Washington, D.C. “On Fox News Sunday this weekend Brit Hume bravely spoke a truth that, in today’s hostile culture, is the one belief the tolerant cannot tolerate,” notes Wendy Wright, President of Concerned Women for America.
“He pointed out how Tiger Woods, whose sexual sins have damaged his marriage, family and career, can recover. It is a tried and true method with centuries of evidence to back it up. From Saul of Tarsus, who was intent on murdering Christians, to John Newton, captain of a slave ship, to Chuck Colson, Nixon’s notorious ‘hatchet man,’ to millions of others who have committed less egregious transgressions.
“Jesus Christ transforms people’s lives. Saul became the Apostle Paul. John Newton became a pastor, penned the song “Amazing Grace” and influenced William Wilberforce to end the slave trade. Chuck Colson went from prisoner to founder of Prison Fellowship, a ministry to the imprisoned.
“As Brit Hume suggested, Tiger Woods could become another Chuck Colson a messed-up individual whose life can be radically changed. Acknowledging the benefits of Christianity is perfectly reasonable and backed up by the testimonies of countless others.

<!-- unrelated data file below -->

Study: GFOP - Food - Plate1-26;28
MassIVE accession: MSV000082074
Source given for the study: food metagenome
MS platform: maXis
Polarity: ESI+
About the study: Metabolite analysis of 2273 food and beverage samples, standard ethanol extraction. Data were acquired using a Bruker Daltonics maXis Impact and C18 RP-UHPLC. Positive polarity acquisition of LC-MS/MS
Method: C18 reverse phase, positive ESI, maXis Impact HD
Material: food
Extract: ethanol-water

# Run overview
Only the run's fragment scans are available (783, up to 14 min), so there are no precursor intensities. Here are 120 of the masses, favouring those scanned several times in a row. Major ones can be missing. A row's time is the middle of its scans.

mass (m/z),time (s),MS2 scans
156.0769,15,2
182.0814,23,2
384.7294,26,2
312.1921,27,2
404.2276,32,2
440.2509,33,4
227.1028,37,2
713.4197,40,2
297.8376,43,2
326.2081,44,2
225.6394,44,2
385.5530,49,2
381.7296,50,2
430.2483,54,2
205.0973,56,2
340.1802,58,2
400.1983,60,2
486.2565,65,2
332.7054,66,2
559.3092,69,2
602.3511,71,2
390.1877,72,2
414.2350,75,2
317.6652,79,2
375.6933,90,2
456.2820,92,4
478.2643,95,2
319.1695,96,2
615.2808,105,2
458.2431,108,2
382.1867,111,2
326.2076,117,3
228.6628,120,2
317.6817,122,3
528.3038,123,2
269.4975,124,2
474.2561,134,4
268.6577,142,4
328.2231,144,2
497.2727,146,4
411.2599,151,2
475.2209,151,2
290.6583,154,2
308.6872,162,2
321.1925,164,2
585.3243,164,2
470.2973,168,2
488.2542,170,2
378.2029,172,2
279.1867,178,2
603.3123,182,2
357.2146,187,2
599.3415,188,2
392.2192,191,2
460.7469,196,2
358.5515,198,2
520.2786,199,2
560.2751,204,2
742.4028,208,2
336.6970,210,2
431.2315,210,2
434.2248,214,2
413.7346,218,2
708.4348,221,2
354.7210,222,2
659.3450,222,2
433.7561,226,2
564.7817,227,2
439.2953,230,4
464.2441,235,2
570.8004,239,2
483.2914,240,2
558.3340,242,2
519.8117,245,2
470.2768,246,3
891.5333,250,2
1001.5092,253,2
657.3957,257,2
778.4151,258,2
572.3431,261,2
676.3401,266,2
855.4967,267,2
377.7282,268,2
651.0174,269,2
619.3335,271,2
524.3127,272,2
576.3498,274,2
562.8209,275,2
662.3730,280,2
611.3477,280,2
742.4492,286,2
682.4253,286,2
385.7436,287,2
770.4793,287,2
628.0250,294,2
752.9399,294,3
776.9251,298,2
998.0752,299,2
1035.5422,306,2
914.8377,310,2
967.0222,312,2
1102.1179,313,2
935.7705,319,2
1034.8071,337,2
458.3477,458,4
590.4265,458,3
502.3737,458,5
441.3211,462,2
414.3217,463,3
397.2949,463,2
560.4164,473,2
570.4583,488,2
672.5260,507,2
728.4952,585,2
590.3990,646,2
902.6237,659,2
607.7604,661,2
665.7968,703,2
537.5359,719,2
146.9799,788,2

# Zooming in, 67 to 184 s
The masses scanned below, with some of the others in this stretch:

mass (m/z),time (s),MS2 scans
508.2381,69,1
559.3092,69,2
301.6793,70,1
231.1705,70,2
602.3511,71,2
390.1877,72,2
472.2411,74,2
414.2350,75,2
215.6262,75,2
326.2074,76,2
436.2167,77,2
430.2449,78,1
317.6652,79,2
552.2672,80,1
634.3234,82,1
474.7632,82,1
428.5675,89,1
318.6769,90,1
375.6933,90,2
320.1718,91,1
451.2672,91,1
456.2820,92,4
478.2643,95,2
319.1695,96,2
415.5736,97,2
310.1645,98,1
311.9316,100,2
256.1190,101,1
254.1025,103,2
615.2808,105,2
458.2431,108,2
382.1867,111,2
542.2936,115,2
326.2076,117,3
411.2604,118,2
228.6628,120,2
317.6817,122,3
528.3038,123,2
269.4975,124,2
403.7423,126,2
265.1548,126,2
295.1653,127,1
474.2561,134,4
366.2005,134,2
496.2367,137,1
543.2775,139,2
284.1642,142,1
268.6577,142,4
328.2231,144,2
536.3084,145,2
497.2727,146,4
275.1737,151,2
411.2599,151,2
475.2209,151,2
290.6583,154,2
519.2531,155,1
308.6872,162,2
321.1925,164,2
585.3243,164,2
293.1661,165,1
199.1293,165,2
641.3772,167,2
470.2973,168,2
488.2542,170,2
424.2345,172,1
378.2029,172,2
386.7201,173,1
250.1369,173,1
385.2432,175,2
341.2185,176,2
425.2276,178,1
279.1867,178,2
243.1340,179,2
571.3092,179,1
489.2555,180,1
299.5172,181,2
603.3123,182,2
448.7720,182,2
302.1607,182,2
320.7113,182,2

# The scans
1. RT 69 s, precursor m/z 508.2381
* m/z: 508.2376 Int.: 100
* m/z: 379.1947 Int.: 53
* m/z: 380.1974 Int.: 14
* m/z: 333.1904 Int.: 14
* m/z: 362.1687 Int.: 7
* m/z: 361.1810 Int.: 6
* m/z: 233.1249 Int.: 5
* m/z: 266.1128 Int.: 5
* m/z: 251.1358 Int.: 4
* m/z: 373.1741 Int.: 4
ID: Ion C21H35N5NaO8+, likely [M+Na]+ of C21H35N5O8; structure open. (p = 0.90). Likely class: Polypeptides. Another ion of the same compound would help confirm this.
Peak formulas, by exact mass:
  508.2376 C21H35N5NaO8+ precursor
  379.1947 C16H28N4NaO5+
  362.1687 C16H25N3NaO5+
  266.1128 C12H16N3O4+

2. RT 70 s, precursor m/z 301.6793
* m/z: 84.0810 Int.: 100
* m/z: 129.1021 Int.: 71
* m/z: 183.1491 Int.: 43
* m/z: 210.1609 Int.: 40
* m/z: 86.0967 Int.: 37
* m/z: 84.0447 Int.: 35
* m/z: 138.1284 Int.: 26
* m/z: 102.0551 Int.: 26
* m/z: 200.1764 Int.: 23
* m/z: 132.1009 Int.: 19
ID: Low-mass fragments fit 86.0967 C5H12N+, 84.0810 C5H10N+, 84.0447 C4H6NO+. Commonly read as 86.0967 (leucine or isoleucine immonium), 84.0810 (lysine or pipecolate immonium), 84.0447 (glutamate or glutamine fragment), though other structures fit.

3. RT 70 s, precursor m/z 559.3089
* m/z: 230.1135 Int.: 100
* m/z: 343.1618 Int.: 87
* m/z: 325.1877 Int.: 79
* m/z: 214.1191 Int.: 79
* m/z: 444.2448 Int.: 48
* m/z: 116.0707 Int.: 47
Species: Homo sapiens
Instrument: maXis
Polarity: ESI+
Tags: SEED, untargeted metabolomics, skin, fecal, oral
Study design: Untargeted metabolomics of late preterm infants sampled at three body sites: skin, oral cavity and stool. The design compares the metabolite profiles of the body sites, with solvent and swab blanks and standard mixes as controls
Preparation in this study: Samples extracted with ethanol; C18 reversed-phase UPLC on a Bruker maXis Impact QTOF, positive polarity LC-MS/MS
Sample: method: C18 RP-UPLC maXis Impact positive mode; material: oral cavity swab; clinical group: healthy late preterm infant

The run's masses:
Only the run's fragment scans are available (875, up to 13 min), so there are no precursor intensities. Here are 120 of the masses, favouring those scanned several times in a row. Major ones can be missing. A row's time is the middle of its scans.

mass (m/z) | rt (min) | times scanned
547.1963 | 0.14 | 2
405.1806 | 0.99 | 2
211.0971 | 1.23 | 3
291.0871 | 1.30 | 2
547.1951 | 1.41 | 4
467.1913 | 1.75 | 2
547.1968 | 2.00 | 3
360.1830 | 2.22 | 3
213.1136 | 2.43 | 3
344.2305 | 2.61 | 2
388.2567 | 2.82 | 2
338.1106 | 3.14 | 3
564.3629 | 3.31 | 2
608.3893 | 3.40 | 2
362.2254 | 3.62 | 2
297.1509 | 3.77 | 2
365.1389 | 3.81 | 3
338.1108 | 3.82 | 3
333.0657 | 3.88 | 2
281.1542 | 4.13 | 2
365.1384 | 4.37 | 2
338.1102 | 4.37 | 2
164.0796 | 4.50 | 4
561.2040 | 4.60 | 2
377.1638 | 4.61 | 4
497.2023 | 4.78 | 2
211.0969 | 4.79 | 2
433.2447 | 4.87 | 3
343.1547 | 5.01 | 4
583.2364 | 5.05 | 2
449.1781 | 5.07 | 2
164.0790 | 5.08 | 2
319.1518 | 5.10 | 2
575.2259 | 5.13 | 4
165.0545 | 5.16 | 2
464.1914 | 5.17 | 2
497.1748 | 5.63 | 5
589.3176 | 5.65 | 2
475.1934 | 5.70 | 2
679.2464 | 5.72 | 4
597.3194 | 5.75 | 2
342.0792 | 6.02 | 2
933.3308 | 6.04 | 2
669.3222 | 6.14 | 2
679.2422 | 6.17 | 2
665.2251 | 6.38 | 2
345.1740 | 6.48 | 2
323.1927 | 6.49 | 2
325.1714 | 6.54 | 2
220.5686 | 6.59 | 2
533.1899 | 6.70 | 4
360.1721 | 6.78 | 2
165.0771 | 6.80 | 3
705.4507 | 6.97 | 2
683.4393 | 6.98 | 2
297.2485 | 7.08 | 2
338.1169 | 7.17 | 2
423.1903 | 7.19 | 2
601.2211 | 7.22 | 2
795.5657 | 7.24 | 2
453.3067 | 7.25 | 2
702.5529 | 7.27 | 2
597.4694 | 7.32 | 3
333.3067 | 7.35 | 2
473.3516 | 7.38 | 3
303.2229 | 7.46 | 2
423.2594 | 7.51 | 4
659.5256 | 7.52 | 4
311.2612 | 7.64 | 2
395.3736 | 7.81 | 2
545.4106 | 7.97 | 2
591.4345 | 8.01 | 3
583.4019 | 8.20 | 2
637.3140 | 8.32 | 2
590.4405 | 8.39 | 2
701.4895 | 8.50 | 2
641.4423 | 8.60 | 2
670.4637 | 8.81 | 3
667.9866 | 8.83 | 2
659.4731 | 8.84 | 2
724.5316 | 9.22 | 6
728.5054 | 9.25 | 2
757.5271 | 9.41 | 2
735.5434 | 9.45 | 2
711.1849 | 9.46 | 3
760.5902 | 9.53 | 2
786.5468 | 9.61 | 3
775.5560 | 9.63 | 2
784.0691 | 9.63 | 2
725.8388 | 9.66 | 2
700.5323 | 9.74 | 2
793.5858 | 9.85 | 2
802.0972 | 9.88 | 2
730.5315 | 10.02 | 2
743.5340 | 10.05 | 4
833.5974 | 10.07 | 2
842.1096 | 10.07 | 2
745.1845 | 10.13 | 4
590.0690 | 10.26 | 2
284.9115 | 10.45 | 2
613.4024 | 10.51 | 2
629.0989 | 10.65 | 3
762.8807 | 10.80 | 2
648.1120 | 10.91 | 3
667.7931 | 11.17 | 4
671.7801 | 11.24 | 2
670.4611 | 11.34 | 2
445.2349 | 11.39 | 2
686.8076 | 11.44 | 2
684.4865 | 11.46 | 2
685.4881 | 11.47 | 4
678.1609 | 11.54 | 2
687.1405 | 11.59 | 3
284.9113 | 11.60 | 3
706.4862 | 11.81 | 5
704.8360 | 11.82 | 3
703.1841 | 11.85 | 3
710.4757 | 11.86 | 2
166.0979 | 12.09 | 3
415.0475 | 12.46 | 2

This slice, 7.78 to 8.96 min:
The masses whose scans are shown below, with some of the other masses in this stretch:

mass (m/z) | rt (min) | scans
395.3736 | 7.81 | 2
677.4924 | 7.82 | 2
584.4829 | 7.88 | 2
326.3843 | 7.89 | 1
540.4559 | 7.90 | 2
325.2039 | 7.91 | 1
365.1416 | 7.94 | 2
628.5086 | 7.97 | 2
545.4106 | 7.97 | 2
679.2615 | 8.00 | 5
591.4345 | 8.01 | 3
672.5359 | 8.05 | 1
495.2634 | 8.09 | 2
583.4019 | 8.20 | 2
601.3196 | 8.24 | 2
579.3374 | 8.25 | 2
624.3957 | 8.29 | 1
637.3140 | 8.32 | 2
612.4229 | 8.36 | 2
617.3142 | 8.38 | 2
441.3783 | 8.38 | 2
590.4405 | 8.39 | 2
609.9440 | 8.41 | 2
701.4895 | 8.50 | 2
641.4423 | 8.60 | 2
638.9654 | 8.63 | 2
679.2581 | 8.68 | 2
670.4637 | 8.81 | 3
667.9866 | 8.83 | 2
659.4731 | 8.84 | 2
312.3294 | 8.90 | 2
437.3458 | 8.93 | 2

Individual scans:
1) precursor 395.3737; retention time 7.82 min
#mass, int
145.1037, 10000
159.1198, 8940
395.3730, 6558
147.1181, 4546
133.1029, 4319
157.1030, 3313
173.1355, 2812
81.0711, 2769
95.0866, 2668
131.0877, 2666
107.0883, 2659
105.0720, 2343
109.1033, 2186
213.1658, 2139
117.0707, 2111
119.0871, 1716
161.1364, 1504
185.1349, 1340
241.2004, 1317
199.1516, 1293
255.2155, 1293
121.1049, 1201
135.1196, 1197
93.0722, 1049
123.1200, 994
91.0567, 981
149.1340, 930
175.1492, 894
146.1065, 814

“But let’s be honest. Brit Hume would not be viciously criticized if he had claimed the benefits of any other religion or non-religion. It’s only when a Christian speaks of the advantages of Christianity that the modern secularist goes into orbit. No Christian should silence himself from a truth known deep in his soul. Brit Hume is to be commended for his courage to speak up and take the heat. All for a very simple idea that God loves us and can turn our broken lives into something better, something we could never have imagined.
“On this Twelfth Day of Christmas, we’re reminded that Jesus came to our world out of sheer love for each one of us to pay the penalty of our sins so we can reap the benefits of forgiveness and a changed life. Jesus, who knew no sin, became sin for us that we might be redeemed. No other religion offers this. And no one who has a proven solution to a problem should be forced to be silent.”